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Tuesday, 11 September 1973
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Mr BENNETT (Swan) - At one point during the speech made by the honourable member for Mcpherson (Mr Eric Robinson) I was about to commend him for his rather keen appreciation of the expenditure on cultural activities, tourism, social services and so on, but then he went on to say that the expenditure was far too high. I became a little disappointed because I know that the people in Western Australia appreciate the benefits which they have received in the city areas particularly in regard to sewerage facilities, which were so sadly lacking in my electorate where developers had been allowed to develop without any responsibility in this field. I thought for a moment that it would be pleasing to note that somebody on the Opposition side had a similar viewpoint. However, he was only building up to an argument in relation to an amendment to which we are all opposed.

It is to me a moving experience to be speaking to the first Labor Budget for so many years, for it is not only a budget from a government of which I am a supporter but to me it is a commemorative budget which sets out to bring about many of the social changes which this country has looked forward to for so long. More importantly, as a Western Australian, when I cast my mind back to this time last year I recall that I had to speak in a manner deploring the economic situation of the country, the widespread unemployment in Western Australia which had been caused by the then Government's failure to manage the economy and the human misery that was being caused. Let us not forget that after such a short period. It is pleasing to note that all these problems have now been eliminated by the change in administration. This country is amazed to find a government which is keeping its promises, and perhaps this would be one of the reasons for criticism of it. It is incredible to have people say that we are doing too much too quickly.

We cannot do enough quickly enough because of the terrific vacuum which has been created by the 23 years of maladministration.

In the last Budget debate I spoke not only of the unemployment but of the record number of bankruptcies and companies in voluntary liquidation or in receivers' hands. This situation has been mainly eliminated. I spoke of the excess migration which was crowding into our already overcrowded employment market. That too has been eliminated. As I look around I find that there are few problems left which need to be dealt with to solve the human problems which were looming so greatly at the time of the last Budget. The major one that is left is the question of inflation. With the co-operation of the States and perhaps of the Opposition it may well be that when the next Budget is presented this problem will have been grappled with to bring about a stronger measure of control. But I do not think that anyone in Australia would doubt that if this Government is given the power and the mandate to do something in that field, or any other field for that matter, that it will act. For it has proven in a few short months of office that it is a government of action, not of the promises and inaction which the Australian public has become so used to.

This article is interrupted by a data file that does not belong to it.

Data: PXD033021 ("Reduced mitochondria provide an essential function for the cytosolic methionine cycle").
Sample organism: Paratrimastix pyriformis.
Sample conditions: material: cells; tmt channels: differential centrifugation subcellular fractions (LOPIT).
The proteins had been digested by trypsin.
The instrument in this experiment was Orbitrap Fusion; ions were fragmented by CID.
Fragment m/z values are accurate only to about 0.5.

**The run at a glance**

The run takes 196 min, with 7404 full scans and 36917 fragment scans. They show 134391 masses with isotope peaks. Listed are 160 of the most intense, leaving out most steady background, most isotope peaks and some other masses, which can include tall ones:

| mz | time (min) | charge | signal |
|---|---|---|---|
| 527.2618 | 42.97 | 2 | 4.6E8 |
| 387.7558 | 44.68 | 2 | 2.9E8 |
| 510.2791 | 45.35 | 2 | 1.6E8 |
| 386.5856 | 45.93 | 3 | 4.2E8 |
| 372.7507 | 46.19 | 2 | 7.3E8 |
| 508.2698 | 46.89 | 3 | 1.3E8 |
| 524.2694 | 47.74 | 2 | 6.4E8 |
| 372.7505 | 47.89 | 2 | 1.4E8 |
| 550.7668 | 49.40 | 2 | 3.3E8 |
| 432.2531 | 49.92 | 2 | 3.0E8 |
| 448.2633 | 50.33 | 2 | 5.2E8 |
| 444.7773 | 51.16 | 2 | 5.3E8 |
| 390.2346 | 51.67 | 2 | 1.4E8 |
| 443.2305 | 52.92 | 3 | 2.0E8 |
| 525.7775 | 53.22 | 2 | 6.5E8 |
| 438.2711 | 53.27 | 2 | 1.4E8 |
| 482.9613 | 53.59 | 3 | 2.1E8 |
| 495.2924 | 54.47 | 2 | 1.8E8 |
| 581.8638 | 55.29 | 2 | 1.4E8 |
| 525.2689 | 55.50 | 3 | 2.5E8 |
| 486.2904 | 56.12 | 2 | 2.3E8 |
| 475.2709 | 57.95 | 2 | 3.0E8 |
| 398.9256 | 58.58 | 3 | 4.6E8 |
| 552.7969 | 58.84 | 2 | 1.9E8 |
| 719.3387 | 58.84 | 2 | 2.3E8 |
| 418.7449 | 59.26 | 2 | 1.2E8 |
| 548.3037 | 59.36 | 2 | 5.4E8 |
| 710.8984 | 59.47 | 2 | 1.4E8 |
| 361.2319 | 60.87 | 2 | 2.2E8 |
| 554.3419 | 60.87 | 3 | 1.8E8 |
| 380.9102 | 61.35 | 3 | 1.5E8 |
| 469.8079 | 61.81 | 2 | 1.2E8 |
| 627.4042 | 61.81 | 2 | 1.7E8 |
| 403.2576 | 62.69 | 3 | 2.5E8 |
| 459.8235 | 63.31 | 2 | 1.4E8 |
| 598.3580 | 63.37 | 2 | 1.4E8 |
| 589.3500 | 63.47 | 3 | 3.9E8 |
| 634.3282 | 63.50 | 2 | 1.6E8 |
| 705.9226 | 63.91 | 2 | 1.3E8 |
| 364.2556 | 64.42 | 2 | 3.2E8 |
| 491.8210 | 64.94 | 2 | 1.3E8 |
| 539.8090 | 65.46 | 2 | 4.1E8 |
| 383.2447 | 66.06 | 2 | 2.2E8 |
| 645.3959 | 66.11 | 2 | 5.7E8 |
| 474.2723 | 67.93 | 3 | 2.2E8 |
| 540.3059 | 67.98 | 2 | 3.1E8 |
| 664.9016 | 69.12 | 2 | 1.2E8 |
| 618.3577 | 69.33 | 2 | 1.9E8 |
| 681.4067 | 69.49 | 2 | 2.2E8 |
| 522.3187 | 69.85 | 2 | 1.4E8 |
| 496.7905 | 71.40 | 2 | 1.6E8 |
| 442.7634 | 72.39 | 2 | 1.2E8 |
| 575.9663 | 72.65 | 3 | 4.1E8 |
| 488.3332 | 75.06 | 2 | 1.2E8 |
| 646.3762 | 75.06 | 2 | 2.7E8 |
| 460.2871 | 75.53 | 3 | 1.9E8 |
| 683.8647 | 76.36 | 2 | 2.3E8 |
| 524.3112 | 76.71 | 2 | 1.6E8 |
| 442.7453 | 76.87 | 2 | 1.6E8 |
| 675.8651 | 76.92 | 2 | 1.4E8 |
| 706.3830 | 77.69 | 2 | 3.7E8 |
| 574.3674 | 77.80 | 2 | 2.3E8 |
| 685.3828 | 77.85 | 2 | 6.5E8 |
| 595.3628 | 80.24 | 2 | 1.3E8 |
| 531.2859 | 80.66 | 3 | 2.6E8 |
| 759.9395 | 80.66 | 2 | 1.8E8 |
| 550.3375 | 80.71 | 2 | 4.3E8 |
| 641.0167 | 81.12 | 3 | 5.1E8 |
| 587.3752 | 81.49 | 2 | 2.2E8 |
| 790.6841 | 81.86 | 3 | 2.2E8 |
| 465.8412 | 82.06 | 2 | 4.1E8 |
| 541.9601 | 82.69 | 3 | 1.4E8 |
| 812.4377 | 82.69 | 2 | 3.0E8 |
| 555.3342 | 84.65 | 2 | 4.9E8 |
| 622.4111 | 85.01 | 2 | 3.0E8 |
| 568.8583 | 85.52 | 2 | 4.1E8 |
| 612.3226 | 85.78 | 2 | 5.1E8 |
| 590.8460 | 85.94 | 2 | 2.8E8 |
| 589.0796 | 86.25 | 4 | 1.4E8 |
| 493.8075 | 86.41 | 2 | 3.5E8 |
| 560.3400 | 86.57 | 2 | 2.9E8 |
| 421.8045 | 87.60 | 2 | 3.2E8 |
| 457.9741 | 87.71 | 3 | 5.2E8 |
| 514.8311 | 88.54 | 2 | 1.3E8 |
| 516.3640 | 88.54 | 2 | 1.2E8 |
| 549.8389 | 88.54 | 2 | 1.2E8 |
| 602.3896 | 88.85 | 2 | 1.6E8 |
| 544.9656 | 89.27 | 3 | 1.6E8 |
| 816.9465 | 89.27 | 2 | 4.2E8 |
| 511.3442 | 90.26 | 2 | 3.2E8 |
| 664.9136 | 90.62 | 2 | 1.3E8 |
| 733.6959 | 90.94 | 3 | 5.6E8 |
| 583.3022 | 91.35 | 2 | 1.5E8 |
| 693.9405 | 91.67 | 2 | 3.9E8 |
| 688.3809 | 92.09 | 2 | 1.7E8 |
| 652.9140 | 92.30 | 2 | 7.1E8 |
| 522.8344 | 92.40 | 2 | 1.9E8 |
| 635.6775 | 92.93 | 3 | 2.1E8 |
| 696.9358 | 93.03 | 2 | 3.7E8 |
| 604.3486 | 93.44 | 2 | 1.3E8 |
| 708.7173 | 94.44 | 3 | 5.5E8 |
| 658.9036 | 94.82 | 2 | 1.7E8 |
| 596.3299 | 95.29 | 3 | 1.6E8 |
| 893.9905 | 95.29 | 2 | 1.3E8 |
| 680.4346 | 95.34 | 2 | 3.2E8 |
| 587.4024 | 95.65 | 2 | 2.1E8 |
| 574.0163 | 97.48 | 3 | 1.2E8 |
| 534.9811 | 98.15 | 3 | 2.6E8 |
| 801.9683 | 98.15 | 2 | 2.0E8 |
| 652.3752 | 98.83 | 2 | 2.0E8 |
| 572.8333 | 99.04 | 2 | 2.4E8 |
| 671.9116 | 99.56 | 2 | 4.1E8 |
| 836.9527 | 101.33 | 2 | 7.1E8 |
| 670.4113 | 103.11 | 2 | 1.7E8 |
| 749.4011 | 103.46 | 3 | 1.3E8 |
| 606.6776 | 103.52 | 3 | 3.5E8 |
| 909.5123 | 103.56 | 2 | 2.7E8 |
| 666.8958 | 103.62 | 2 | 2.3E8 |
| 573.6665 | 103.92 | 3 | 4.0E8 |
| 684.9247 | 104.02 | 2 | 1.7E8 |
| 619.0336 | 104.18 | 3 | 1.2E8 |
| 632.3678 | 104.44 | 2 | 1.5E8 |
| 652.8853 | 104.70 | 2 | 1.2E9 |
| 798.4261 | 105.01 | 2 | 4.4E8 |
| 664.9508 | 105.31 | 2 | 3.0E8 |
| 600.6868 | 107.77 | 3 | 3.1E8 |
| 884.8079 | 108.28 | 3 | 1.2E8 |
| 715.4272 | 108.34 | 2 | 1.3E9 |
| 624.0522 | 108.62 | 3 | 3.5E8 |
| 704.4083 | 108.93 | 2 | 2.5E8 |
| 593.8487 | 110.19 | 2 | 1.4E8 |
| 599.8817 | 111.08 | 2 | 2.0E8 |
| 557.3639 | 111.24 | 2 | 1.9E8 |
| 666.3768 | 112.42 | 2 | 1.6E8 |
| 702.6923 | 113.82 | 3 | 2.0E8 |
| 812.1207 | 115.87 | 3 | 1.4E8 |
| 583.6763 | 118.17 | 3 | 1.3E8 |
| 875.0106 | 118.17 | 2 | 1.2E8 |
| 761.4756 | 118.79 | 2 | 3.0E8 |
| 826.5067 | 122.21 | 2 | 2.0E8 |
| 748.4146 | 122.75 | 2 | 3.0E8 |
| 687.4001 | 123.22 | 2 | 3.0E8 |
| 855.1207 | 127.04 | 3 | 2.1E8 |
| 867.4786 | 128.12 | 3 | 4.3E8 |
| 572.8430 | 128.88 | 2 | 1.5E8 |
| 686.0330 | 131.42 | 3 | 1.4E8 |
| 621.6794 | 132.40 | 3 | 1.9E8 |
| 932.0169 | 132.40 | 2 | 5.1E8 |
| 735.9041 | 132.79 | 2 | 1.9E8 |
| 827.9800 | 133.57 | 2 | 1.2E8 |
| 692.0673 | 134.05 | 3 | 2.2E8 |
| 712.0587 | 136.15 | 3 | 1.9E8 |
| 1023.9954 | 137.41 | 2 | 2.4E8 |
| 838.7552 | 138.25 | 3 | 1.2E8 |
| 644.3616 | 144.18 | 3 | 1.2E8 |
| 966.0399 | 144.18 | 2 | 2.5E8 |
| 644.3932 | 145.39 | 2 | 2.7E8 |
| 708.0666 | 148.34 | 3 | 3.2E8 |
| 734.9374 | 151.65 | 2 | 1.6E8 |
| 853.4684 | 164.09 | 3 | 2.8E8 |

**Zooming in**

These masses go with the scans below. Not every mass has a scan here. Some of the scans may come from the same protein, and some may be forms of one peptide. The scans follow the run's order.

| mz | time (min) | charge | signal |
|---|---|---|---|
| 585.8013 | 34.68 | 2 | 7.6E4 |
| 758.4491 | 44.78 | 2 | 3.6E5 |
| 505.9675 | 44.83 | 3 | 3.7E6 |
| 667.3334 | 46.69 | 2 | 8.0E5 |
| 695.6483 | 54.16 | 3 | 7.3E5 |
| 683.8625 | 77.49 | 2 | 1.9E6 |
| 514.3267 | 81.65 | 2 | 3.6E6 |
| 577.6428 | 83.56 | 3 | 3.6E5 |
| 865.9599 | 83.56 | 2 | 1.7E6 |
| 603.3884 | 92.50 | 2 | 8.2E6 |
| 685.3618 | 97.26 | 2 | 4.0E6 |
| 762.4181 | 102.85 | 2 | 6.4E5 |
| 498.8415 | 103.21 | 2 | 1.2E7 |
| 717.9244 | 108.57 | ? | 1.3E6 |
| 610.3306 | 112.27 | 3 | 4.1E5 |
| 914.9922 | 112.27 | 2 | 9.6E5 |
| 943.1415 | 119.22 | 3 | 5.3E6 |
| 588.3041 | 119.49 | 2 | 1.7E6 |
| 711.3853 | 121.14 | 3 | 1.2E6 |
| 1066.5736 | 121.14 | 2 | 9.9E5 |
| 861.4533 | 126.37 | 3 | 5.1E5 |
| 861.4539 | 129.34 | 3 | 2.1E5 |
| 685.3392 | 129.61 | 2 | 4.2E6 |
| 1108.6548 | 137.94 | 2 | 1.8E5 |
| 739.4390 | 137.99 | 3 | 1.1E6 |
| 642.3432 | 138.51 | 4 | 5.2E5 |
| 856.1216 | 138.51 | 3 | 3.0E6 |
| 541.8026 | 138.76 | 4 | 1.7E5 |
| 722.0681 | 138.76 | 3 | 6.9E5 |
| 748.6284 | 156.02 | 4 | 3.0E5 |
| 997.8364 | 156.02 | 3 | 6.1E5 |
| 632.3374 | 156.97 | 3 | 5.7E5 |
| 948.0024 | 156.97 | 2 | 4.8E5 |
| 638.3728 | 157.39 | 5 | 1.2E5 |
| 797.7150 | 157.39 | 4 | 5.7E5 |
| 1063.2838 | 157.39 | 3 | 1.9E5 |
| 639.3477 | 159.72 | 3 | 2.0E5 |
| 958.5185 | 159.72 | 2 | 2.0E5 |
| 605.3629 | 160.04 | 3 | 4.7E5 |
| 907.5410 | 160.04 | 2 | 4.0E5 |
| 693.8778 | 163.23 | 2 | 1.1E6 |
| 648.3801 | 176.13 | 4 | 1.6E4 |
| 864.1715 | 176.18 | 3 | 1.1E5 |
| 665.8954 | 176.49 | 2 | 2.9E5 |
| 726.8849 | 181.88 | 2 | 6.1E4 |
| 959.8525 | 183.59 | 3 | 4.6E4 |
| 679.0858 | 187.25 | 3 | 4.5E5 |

The commencement of the program to abolish finally the means test is something this nation has waited for since 1928. It is something which has caused much politcal campaigning over the last few years - unfortunately done by people who had already retired and who were personally affected by it. There are few who started initially to campaign in this field who have lived to see the day when what they set out to do has at last been achieved. I feel that this is something that we should cast our minds to. It is something over which we should feel deep personal regret. It is an indictment of the politcians of this Parliament that the campaign- was ignored for so long. It is to be hoped that the program can be accelerated so as to eliminate the possibility that the few remaining people who campaigned so vigorously do not pass from this world before seeing the fruits of their efforts to bring the social conscience of Australia to bear on the need for all aged people to receive social justice. I have known many people who spearheaded the action, and it was always my deep regret that they could not see the fruition of the many promises made to them so glibly by poli ticians and political candidates alike. Let this not be another field of always too little too late.